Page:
I am sharing this story with all of you. Inspired by my reading of the book by Jerry White, the co-founder of Survivor Corps (previously known as Landmine Survivor Network). I haven’t written about this before. I don’t even think I will re-read what I have written before sharing it. It is intense. There is so much blacked out, so much I don’t remember. I am not sharing this for sympathy, I am sharing it because I have not shared it before.
When I was 6 years old my mom took me to see a doctor because I had been limping, and complaining of pain in my left hip. She thought at first that it was nothing, just a regular, hyper-active boy that had probably bruised his leg playing with friends.
I don’t remember the date of this visit but I do remember the moment when, while I was sitting on the floor at the doctors office tying my shoelaces after the x-ray, the doctor turned to me and told me not to move that they would get me a wheel chair immediately. That they were going to have to operate on my leg the very next day. I remember the shock, I remember being wheeled out of the doctors office into the ward.
They had found a large cist in my hip joint. Right in the ball and socket joint. The cist had eaten, yep pretty much consumed, the bone in my hip joint to the point that the hip had actually fractured because it was so weak. The doctor was worried that if he didn’t operate on it that the amount of blood getting to the rest of the bone in the leg would not be sufficient. That, essentially, gangrene would set in and I would loose the whole leg.
I remember many agonizing hours of lying in cat-scan machines, these things sucked – if you moved, even slightly the whole process would have to start again. For hours, it felt – especially for a hyper-active 6 year old – I would lie in this tube while they studied my hip.
That very next day I went into surgery – I think the surgery lasted around 8 hours. My poor mother was pacing around in the hospital corridor waiting, no news just waiting. My father didn’t even live in the country at the time. My mom was a single mother with a 3 year-old, my sister Sasha, and her 6 year-old son in surgery.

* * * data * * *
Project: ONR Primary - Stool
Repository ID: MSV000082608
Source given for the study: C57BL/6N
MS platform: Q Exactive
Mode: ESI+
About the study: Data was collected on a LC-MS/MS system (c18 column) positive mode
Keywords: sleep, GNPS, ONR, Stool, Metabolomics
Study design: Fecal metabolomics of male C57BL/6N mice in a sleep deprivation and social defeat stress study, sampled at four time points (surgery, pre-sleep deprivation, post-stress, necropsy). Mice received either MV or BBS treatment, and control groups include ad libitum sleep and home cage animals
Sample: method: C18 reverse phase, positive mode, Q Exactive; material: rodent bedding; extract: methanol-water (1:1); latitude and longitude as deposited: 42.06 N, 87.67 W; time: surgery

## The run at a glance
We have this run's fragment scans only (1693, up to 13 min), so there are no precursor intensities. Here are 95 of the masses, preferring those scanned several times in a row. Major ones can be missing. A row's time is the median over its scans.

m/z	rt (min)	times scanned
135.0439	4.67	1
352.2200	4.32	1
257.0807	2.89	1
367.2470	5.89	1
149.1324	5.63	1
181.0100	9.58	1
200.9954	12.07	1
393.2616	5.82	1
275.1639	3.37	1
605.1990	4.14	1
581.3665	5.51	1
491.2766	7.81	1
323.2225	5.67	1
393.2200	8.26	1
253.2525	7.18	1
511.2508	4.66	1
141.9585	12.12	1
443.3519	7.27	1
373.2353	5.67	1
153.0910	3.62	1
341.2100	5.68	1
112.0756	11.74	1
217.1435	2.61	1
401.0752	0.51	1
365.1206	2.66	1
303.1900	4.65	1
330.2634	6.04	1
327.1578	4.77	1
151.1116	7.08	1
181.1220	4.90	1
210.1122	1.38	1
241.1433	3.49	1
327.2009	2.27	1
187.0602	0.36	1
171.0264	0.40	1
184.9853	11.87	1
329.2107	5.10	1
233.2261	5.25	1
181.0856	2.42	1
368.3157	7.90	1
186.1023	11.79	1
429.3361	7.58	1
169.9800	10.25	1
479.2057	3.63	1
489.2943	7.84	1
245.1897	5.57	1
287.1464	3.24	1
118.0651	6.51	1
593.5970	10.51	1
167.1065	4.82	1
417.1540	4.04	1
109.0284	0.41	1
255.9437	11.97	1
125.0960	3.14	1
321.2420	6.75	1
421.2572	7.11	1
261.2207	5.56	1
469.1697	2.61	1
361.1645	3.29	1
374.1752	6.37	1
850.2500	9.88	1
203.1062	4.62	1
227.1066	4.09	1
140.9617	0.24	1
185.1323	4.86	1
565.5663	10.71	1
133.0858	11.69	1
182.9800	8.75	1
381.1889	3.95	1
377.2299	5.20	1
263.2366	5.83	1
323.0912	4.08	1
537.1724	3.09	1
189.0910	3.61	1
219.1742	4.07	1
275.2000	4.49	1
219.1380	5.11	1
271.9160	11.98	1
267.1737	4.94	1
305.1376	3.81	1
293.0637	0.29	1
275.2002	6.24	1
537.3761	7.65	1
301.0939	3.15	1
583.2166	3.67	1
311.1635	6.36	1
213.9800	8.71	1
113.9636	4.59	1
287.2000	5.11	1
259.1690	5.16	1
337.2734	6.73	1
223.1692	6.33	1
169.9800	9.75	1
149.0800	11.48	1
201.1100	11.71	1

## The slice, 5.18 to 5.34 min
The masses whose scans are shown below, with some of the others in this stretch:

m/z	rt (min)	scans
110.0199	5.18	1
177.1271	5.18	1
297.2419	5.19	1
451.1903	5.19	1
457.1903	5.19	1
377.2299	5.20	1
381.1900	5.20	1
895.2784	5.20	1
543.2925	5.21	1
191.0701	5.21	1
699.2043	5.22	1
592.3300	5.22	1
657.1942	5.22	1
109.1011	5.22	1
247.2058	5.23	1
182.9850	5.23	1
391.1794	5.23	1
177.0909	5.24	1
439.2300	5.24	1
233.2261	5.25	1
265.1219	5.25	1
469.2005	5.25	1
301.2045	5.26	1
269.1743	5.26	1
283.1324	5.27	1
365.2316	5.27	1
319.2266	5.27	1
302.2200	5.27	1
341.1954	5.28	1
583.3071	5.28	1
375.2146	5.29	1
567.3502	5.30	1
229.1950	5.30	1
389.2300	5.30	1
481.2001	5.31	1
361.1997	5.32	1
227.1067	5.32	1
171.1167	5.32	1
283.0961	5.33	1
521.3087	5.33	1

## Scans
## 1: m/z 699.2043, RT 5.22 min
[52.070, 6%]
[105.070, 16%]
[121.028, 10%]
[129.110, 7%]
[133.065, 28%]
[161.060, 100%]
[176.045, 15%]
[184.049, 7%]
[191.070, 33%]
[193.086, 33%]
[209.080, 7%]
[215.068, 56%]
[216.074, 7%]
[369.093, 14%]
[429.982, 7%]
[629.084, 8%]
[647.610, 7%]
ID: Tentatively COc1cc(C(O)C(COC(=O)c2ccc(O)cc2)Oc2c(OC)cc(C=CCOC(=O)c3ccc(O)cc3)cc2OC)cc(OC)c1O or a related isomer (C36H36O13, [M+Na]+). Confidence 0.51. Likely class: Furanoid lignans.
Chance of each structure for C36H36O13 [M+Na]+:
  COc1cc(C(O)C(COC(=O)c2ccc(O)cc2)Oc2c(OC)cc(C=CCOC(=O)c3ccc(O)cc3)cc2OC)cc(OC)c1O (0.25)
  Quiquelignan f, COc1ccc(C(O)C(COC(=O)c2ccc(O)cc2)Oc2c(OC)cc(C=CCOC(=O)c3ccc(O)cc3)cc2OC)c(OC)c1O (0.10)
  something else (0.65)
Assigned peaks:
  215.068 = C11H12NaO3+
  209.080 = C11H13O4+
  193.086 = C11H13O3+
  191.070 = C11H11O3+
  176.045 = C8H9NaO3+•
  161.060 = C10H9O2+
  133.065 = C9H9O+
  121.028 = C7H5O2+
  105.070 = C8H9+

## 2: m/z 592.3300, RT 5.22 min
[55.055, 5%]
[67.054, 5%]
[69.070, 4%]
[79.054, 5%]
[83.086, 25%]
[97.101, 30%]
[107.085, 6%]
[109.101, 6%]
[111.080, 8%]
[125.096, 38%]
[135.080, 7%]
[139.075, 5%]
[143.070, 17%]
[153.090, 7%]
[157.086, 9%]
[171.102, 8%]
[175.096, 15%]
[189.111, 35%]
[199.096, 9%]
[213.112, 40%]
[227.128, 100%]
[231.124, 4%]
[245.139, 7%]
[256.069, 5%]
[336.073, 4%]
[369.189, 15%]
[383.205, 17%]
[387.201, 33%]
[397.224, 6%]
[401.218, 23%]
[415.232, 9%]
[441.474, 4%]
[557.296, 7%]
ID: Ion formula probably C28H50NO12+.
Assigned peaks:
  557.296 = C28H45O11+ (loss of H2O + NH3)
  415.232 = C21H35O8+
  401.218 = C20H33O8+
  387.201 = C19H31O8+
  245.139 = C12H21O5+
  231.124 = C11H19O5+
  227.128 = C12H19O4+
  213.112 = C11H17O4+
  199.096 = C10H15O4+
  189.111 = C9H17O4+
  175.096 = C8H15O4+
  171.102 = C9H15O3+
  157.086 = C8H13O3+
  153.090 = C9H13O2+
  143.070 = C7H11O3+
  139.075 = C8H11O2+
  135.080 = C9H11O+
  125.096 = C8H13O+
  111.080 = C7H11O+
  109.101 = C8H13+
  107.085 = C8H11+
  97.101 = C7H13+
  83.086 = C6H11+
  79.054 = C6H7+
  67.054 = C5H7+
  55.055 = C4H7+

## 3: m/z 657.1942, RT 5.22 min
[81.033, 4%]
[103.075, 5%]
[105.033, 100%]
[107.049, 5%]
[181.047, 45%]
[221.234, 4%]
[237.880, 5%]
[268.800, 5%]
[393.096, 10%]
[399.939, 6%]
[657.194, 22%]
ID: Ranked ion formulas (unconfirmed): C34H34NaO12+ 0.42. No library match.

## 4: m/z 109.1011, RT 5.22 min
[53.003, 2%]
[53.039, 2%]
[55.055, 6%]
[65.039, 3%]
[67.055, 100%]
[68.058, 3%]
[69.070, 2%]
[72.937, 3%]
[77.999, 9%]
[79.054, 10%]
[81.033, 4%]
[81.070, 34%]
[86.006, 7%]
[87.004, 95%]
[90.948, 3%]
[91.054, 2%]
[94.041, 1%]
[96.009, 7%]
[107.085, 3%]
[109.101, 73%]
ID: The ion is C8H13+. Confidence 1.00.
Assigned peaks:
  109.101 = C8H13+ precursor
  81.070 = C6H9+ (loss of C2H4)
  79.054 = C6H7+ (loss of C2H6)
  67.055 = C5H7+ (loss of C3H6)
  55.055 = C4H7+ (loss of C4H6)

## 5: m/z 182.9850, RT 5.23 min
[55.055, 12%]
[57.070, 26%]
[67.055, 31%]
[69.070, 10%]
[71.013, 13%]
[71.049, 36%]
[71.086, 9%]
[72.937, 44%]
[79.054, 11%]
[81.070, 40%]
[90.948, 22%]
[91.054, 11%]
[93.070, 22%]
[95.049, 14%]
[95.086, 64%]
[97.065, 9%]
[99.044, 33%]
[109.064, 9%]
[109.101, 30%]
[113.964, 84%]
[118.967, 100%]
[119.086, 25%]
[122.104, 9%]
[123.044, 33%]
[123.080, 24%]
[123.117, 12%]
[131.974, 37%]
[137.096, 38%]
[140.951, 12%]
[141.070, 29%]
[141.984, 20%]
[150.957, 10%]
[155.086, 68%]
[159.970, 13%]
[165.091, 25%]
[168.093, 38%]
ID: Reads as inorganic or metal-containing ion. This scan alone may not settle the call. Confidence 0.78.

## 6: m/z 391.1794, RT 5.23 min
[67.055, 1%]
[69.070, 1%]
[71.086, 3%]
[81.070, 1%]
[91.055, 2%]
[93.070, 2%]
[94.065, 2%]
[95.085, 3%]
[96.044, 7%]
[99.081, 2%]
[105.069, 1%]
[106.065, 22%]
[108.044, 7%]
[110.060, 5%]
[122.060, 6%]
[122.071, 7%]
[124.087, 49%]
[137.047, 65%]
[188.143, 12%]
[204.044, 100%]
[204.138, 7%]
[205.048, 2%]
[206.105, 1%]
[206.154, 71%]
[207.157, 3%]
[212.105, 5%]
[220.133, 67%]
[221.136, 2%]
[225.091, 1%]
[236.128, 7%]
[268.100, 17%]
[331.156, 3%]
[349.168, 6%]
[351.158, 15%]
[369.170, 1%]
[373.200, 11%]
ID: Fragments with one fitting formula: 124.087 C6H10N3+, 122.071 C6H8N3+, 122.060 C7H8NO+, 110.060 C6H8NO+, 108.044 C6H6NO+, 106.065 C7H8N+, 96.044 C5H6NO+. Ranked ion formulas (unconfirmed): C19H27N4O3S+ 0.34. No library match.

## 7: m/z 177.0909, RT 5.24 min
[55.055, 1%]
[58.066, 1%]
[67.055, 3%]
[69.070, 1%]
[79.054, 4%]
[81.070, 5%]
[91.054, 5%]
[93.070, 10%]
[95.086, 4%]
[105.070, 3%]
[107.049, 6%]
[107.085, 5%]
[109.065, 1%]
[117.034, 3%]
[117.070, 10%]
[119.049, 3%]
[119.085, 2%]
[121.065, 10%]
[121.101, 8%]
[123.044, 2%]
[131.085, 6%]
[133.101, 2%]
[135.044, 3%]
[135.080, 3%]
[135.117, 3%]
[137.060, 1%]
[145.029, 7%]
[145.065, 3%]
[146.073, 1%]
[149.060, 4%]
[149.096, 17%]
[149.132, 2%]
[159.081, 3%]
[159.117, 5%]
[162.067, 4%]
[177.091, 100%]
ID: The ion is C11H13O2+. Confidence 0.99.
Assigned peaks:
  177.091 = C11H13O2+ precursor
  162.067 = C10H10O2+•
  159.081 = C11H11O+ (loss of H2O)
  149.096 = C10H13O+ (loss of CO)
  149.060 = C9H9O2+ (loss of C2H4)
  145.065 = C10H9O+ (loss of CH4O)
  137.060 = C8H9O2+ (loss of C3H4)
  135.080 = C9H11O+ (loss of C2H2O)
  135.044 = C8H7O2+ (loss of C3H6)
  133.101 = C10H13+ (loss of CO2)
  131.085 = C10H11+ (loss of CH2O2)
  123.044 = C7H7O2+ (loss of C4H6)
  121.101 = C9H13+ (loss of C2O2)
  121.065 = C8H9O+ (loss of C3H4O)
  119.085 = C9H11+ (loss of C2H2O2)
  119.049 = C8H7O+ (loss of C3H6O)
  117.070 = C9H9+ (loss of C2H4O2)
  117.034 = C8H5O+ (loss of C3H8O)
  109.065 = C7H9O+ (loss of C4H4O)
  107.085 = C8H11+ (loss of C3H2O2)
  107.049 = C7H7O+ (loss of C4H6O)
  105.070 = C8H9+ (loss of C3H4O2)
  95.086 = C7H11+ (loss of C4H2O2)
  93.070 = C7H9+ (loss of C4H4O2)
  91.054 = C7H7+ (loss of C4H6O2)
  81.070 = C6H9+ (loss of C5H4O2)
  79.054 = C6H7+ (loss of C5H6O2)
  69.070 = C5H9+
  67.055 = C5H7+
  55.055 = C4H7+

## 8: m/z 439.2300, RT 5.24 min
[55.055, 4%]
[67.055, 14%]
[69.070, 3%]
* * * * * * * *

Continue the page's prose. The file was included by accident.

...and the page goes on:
They had to cut into the hip, scraped the cist out and chipped chunks of bone from one part of the hip and put them in the part where they cist had eaten – they call this a bone graft. All in the hope that the bone would take and re-grow.
I remember waking up from the surgery the next day – in a plaster cast from my chest down. I was essentially immobile. There was a tube coming out the side of my body running into a jar that was draining my blood.
The pain, my God, the pain was like nothing I can explain. The hip throbbed, it felt like it wanted to explode, that it would explode. It felt like it was thumping against the side of the plaster cast that it was going to break out and explode.
There I lay, in the hospital, unable to move, having to shit and pee into a tray. No privacy, no sense of self-control and so alone.
I was young, I think that was the best thing I had going for me at the time. I was resilient. I don’t remember thinking too much about it. I was just in live mode. I lay in that hospital for several weeks. My mom would come visit me daily, spend time with me. The nurses were awesome. I got a remote control car that I would drive around the ward, much to the annoyance of the nurse.